Church Wavers on Child Sex Scandals in Pope's Homeland

By Simeon Tegel
The Globalpost
October 23, 2013

Gabino Miranda, then auxiliary bishop in southeastern Peru. Miranda has been defrocked and on the run after allegations he sexually abused children.

LIMA, Peru — Pope Francis’ promise of a more humble, tolerant Catholic Church may have earned rave reviews around the world, but in Latin America, a string of child sex scandals has left some wondering what's really changed in the Vatican.

Along with landmark gestures such as dressing simply, publicly kissing followers’ feet and refusing to condemn gays, Francis has also vowed to punish pedophile priests.

Yet seven months into his papacy, the church’s questionable handling of child molestation cases in Argentina, Chile, the Dominican Republic and Peru is calling that commitment into doubt.

Campaigners say it may be no coincidence that the scandals have occurred in Latin America, the world’s most Catholic region, given the influence wielded here by an often conservative clergy.

In the Dominican Republic, the Vatican’s envoy, Josef Wesolowski, was secretly fired in August for allegedly paying underage boys for sex.

In Peru, an auxiliary bishop, Gabino Miranda, has been on the run for more than a month since child sex allegations surfaced. He is alleged to have selected his victims during confession.

He was also secretly sacked by the church. The news only broke by accident, during a media interview with a progressive ex-bishop who mentioned the issue in passing.

In a letter to the Vatican, Miranda denied the allegations but acknowledged being “imprudent.” Lima’s ultraconservative archbishop, Juan Luis Cipriani, even scolded journalists covering the scandal and demanded “mercy” be shown to Miranda.

More from GlobalPost: Peru's academics battle Vatican for religious freedom

Meanwhile, in Chile, the archbishop of Santiago, Ricardo Ezzati, this month declined to appear before a congressional committee investigating sexual abuse at Catholic children’s homes, citing the separation of church and state.

That was despite the fact that the homes in question were part-funded by Chile’s government agency for child welfare.

And in Argentina, Father Julio Cesar Grassi is now behind bars after an appeals court in September confirmed his 15-year sentence for sexual assaults on two young boys.

His trial brought a mixed reaction from the Argentine church. One bishop publicly insisted Grassi was innocent. And in response to his conviction, his archdiocese issued a statement highlighting how Grassi had been acquitted on 15 of the 17 charges against him.

For critics, the cases show the church under Francis — who was archbishop of Buenos Aires before becoming Latin America's first pope — still has a long way to go in how it handles pedophile priests.

Jose Andres Murillo, founder of Chilean group Para la Confianza (For Trust), which helps victims, said: “This just demonstrates how there needs to be profound change within the structures of the church.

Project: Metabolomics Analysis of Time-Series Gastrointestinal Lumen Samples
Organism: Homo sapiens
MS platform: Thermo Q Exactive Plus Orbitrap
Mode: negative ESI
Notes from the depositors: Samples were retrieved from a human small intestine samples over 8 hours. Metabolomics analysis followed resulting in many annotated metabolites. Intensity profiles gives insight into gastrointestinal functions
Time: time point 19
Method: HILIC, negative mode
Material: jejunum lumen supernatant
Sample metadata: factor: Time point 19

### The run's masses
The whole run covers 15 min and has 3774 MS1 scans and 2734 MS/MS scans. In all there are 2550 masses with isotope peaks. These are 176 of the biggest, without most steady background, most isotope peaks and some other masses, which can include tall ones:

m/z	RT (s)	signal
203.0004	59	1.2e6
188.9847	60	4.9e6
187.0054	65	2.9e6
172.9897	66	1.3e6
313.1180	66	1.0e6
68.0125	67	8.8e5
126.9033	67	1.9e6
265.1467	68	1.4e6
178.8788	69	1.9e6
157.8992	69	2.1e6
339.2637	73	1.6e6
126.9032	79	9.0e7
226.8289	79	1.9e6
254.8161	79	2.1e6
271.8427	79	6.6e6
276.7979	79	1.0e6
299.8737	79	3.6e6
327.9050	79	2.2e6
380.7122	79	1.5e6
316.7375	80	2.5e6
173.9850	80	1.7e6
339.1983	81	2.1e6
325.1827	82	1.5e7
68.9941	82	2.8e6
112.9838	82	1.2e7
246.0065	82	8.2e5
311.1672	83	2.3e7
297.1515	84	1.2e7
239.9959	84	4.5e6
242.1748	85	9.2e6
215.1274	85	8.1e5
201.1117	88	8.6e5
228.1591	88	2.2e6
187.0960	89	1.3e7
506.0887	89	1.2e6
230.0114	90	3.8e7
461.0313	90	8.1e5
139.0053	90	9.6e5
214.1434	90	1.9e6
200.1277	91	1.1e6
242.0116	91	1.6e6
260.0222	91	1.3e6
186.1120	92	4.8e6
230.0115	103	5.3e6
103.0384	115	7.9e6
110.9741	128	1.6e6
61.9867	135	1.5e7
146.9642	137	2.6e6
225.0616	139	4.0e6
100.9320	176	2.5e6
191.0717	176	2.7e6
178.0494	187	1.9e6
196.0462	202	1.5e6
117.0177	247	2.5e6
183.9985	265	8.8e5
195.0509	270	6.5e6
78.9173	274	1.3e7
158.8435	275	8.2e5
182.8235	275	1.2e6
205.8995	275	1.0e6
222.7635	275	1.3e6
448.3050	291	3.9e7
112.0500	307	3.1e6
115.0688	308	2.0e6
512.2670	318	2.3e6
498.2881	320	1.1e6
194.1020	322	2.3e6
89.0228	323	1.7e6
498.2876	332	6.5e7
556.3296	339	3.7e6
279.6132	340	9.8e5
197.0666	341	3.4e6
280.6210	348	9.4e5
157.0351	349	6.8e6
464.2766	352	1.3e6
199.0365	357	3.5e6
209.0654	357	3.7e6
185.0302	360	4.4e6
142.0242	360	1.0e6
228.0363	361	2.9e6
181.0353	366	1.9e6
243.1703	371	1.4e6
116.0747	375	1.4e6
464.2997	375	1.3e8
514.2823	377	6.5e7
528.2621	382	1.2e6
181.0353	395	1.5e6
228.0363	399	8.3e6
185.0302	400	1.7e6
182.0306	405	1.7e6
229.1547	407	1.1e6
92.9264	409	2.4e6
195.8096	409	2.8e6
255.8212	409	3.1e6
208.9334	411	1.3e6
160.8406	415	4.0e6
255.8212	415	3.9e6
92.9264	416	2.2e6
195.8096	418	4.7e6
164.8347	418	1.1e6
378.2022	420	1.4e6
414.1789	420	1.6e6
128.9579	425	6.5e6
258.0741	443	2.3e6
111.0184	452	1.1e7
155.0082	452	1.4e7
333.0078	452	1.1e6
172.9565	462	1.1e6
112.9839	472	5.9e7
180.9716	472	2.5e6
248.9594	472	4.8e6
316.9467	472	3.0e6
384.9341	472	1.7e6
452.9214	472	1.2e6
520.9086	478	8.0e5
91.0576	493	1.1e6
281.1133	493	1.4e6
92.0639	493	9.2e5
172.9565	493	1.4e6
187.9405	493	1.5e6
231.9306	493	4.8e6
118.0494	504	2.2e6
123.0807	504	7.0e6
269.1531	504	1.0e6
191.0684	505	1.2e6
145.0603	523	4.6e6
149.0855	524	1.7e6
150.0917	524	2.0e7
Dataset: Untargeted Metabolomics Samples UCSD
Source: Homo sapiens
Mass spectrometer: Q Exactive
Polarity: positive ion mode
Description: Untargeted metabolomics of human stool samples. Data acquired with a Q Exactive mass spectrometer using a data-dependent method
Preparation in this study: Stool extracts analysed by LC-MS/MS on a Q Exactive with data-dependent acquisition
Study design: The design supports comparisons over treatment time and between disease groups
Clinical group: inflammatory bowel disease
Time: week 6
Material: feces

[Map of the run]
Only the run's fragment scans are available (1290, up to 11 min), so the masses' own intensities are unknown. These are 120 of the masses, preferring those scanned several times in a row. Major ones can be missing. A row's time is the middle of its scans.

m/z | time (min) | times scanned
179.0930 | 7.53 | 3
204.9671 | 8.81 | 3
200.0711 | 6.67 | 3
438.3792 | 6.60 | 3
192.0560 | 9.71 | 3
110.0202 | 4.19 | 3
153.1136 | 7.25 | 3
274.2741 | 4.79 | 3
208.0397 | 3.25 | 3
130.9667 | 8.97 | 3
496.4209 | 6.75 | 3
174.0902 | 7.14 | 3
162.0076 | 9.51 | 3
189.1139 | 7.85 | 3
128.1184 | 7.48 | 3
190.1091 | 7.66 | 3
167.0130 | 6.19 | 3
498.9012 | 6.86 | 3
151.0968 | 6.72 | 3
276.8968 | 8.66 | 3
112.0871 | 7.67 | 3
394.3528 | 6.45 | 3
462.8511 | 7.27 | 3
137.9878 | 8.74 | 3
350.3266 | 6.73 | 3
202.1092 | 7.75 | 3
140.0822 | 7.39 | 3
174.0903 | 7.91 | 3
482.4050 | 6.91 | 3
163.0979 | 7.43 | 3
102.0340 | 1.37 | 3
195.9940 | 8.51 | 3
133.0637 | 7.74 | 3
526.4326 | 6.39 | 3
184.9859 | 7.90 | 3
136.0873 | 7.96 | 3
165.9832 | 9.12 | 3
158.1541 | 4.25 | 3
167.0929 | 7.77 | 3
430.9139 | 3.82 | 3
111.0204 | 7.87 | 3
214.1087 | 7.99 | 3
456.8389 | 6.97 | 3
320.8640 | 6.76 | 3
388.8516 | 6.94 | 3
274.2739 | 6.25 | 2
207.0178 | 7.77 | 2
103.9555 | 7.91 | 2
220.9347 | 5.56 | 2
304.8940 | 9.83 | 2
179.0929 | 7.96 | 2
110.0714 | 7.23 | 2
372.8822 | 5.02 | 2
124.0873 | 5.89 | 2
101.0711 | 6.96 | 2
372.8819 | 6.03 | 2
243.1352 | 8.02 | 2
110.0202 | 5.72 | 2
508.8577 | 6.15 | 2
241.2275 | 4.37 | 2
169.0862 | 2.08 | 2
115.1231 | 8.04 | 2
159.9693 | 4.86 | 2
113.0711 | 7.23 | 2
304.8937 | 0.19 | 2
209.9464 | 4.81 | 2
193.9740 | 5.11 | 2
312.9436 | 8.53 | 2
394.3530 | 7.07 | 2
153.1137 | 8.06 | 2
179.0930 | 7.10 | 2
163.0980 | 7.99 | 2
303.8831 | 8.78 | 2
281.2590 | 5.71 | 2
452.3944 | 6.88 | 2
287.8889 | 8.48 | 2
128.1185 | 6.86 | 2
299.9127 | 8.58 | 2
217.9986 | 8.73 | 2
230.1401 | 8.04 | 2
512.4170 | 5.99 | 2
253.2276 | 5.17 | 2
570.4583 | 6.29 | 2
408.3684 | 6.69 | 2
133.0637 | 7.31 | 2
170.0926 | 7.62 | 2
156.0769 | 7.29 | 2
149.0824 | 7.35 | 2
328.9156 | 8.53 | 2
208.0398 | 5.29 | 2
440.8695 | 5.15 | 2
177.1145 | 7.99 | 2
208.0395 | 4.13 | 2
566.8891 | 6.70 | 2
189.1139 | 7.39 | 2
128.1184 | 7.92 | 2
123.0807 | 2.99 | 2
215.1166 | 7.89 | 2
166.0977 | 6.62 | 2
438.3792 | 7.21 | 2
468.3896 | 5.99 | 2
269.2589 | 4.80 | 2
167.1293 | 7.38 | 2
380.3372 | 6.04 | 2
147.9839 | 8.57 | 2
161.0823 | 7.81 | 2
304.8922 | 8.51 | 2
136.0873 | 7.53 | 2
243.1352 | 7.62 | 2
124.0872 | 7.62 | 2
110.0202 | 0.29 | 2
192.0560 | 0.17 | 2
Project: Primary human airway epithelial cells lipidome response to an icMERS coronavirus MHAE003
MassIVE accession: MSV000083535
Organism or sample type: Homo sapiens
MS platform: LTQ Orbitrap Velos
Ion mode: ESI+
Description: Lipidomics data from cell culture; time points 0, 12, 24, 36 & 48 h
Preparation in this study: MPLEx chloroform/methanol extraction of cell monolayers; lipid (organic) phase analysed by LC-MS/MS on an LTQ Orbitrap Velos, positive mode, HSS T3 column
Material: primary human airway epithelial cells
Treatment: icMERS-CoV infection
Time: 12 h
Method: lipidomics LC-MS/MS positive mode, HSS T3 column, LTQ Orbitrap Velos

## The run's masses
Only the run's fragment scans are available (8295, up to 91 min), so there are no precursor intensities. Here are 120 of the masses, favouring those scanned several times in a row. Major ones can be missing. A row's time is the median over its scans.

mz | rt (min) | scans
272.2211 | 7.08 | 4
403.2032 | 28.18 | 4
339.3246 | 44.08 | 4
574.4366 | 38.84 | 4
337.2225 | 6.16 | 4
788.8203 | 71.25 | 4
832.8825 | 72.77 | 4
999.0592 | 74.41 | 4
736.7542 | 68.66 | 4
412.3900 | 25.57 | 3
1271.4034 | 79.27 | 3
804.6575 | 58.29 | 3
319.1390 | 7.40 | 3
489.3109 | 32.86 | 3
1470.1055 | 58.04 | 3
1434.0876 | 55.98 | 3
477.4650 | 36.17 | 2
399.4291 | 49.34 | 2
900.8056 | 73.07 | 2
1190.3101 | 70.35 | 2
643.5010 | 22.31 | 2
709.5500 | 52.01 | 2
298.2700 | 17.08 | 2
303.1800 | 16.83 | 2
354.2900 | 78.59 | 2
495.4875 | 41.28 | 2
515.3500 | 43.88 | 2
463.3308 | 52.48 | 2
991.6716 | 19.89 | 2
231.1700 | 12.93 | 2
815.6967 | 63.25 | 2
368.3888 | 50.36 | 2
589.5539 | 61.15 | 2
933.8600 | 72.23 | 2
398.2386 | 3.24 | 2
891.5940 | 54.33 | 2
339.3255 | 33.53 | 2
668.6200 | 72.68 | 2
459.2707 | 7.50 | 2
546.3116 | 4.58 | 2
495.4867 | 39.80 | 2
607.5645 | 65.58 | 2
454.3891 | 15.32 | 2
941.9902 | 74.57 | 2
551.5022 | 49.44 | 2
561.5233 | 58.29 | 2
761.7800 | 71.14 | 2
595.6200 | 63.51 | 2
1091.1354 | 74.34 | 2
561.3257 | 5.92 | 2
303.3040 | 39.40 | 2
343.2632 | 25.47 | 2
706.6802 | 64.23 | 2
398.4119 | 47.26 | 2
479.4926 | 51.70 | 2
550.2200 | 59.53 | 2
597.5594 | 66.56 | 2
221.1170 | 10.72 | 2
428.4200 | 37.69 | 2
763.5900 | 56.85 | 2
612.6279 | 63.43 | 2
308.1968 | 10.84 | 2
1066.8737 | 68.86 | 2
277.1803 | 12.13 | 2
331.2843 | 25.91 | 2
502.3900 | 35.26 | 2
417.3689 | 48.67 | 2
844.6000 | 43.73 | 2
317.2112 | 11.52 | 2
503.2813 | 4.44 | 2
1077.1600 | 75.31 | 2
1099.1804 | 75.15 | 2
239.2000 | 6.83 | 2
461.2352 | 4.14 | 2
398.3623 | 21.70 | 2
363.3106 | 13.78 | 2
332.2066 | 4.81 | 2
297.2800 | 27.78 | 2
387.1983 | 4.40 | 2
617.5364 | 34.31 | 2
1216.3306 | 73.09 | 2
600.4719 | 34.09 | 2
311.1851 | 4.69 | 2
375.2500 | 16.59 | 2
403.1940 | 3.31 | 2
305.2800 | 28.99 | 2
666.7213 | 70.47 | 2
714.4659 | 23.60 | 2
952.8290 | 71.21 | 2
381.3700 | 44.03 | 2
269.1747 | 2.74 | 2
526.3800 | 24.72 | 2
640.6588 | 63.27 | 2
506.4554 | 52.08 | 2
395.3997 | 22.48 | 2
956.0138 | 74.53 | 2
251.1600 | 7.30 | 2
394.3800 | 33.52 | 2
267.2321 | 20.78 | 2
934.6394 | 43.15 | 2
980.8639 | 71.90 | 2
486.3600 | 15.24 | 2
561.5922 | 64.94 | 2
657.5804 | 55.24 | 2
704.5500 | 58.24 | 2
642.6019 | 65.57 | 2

“It remains full of cardinals and bishops who were named by John Paul II and were sympathetic to his political fight [against communism] but who are pretty reticent when it comes to the rights of children, women or minorities.”

Murillo was also outraged by “scandalous and criminal” moves to declare John Paul II a saint next year, despite the late pope’s 1999 shelving of a child abuse investigation into his friend, the late Mexican priest Marcial Maciel.

Maciel founded the Legionaries of Christ, a powerful worldwide religious order that now admits he carried out widespread child abuse and has expressed its “sorrow and grief” to his victims.

“The problem is global but there are reasons to think it is particularly bad in Latin America,” said Barbara Blaine, of the Chicago-based Survivors Network of those Abused by Priests (SNAP).

“The church plays such an important role in most of Latin America. It can influence people’s lives more than in some other parts of the world.”

Two urgently needed measures, she said, are full church transparency when handling pedophilia cases and for senior clergy found to have covered up child sex abuse to be disciplined.

Yet the church establishment’s response, including since Francis became pontiff, has largely been one of silence.

The Peruvian Episcopal Conference, which gathers together the country’s Catholic bishops, issued a statement offering its “prayers” for Miranda’s victims and stressing the dedication of the Catholic clergy and faithful to the “poorest and most needy.”

But neither the Vatican nor Catholic authorities in Latin America has made any moves to inform the public when a cleric is being investigated.

Emptying pews

With 425 million believers, some 39 percent of the global total, Latin America remains easily the world’s most Catholic region, according to the Pew Research Center.

Nevertheless, the church has been hemorrhaging followers here, many to evangelical denominations.

More from GlobalPost: Evangelicals challenge Catholic Church's dominance in Brazil

Now just 72 percent of residents in Latin America and the Caribbean describe themselves as Catholic, compared with 90 percent a century ago.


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